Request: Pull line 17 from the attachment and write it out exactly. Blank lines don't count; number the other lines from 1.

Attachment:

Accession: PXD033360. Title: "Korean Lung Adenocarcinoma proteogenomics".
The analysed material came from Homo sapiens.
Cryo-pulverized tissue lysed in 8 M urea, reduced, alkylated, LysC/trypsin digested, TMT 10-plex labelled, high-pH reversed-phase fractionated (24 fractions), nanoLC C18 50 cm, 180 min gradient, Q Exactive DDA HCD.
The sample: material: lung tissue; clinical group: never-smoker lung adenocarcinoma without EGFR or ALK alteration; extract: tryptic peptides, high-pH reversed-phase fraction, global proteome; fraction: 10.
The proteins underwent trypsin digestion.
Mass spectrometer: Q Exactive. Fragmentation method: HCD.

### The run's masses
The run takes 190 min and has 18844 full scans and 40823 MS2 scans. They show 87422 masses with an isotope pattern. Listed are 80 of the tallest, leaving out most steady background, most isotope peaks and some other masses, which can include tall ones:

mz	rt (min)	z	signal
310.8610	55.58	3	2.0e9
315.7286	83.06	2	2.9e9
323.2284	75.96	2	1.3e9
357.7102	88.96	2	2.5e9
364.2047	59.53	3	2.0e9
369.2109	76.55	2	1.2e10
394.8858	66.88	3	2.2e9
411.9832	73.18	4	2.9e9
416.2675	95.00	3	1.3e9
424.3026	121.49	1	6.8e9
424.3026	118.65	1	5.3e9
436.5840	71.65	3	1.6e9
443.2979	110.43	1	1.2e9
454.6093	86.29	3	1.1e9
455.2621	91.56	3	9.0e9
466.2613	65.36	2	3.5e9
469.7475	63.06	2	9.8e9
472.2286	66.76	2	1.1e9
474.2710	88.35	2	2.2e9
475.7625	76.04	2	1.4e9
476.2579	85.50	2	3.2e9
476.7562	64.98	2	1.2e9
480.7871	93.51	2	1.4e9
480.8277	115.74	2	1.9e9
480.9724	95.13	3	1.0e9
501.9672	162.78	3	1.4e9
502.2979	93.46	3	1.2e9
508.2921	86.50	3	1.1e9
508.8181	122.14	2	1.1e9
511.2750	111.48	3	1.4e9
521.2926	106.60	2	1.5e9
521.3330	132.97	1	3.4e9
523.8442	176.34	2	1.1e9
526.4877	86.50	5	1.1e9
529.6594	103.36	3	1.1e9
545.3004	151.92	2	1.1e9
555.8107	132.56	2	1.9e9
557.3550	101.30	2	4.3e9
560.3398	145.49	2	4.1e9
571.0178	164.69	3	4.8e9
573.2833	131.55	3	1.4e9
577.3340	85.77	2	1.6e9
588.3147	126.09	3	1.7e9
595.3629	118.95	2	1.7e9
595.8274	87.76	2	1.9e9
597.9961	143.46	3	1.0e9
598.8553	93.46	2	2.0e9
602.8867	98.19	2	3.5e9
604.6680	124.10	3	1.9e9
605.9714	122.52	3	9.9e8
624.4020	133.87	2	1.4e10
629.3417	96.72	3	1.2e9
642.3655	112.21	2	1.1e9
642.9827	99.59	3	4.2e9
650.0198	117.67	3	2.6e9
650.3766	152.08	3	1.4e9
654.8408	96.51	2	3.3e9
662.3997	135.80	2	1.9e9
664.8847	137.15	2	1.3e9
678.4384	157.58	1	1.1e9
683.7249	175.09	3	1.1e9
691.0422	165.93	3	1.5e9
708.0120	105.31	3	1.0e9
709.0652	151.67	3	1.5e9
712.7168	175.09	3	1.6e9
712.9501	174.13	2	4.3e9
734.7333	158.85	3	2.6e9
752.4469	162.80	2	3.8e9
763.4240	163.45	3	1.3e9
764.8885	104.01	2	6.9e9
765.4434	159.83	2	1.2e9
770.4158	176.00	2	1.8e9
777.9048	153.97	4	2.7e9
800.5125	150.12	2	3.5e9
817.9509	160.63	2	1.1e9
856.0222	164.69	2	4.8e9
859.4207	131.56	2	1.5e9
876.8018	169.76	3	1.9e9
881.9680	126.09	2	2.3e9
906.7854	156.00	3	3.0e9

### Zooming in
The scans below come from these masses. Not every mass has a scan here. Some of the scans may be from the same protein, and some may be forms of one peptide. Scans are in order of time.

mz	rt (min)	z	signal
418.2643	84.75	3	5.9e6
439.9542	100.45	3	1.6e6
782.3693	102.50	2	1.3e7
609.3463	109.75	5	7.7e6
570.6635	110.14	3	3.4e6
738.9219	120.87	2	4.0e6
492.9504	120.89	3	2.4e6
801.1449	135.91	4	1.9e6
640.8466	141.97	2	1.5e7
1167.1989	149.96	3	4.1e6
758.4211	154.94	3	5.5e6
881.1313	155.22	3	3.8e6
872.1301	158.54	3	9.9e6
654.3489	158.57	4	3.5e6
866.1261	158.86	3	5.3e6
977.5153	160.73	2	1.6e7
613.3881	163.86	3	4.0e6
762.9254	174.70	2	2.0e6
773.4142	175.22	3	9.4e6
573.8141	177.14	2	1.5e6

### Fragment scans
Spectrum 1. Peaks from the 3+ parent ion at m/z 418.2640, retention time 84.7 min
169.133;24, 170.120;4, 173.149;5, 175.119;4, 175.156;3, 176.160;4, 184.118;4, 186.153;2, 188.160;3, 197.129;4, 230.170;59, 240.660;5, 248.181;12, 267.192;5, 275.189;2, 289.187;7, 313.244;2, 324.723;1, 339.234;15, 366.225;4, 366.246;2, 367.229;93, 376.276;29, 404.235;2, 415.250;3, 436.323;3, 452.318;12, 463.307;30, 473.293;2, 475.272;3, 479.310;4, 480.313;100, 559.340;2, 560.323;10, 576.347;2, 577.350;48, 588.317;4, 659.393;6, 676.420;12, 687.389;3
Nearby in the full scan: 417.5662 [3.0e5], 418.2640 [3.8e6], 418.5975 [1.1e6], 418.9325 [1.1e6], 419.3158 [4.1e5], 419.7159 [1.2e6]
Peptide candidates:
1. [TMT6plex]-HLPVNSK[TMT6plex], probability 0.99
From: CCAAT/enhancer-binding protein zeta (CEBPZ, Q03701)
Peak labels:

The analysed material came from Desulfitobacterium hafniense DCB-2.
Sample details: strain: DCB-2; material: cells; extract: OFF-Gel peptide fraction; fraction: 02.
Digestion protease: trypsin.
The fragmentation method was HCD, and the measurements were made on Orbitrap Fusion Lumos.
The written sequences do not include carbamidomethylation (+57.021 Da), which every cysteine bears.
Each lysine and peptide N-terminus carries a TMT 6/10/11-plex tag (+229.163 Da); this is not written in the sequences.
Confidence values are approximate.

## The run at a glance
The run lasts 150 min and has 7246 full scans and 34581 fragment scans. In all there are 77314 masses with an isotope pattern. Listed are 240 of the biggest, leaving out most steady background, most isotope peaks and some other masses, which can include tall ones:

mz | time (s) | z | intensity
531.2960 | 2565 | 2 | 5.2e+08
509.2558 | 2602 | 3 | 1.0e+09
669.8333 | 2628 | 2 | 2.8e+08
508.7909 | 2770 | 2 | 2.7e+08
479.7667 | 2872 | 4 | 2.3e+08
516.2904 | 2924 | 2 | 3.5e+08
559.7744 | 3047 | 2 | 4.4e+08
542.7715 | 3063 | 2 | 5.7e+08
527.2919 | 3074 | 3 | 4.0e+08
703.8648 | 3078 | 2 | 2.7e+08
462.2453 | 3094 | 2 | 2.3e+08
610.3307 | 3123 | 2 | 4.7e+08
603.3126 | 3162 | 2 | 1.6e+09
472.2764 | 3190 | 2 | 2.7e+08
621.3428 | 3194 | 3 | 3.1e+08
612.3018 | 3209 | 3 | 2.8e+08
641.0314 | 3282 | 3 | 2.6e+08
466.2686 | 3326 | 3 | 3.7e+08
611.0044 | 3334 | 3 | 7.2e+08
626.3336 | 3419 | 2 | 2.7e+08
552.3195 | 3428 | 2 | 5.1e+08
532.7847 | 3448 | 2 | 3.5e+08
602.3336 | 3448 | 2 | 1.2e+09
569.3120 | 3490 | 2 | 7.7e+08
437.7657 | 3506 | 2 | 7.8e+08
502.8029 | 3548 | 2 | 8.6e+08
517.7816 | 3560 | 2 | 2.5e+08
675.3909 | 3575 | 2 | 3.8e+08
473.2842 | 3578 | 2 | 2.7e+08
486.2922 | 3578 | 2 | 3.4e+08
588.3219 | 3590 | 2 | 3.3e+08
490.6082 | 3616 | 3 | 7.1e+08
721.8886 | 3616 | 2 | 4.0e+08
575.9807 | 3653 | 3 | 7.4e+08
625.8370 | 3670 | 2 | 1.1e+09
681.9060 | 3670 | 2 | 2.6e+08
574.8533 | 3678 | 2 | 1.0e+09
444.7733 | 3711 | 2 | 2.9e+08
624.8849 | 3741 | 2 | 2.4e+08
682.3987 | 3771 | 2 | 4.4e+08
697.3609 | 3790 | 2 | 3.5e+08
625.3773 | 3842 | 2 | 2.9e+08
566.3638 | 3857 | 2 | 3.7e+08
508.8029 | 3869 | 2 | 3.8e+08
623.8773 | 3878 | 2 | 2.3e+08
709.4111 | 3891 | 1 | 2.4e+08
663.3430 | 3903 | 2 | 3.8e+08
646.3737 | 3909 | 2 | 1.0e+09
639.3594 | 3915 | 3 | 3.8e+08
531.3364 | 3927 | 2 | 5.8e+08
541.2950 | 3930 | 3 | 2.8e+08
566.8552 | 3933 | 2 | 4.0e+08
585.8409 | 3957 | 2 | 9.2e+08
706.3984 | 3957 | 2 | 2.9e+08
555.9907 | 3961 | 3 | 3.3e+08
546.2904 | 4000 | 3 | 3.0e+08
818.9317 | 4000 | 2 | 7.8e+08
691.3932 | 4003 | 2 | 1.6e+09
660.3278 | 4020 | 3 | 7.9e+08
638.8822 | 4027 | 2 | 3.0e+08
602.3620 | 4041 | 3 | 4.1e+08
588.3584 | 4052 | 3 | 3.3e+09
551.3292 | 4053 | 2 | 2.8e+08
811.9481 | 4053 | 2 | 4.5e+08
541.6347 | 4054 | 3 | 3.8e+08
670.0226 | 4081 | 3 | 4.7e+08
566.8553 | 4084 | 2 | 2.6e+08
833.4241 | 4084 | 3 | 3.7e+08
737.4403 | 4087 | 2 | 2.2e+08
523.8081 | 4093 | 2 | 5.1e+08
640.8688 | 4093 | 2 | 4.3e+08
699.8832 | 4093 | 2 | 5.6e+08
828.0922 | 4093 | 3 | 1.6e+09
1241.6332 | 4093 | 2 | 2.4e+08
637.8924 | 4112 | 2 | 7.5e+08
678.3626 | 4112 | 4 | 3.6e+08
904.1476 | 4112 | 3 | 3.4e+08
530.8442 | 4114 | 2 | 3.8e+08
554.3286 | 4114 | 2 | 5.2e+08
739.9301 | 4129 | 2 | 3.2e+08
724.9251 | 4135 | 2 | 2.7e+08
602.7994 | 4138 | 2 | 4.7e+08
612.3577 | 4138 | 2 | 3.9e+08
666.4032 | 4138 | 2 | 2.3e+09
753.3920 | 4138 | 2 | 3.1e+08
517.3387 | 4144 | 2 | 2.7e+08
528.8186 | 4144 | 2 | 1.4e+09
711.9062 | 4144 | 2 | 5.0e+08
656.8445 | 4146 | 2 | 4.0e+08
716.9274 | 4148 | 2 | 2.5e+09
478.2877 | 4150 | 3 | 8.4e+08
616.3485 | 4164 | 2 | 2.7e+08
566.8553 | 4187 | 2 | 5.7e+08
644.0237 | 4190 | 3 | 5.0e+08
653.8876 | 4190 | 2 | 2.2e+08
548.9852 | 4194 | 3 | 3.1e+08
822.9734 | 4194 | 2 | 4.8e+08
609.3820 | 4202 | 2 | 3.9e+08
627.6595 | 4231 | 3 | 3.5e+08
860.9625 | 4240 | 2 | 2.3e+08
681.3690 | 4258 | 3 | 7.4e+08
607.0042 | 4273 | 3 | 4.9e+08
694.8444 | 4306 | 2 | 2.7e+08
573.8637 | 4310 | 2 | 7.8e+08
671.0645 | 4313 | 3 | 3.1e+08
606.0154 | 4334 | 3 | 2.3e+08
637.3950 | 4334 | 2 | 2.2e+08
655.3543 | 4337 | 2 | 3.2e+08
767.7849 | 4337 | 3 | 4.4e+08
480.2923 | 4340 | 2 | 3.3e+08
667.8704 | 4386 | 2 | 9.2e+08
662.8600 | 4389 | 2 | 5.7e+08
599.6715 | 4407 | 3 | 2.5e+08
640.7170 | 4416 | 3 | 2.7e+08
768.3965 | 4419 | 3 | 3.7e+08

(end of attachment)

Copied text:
411.9832	73.18	4	2.9e9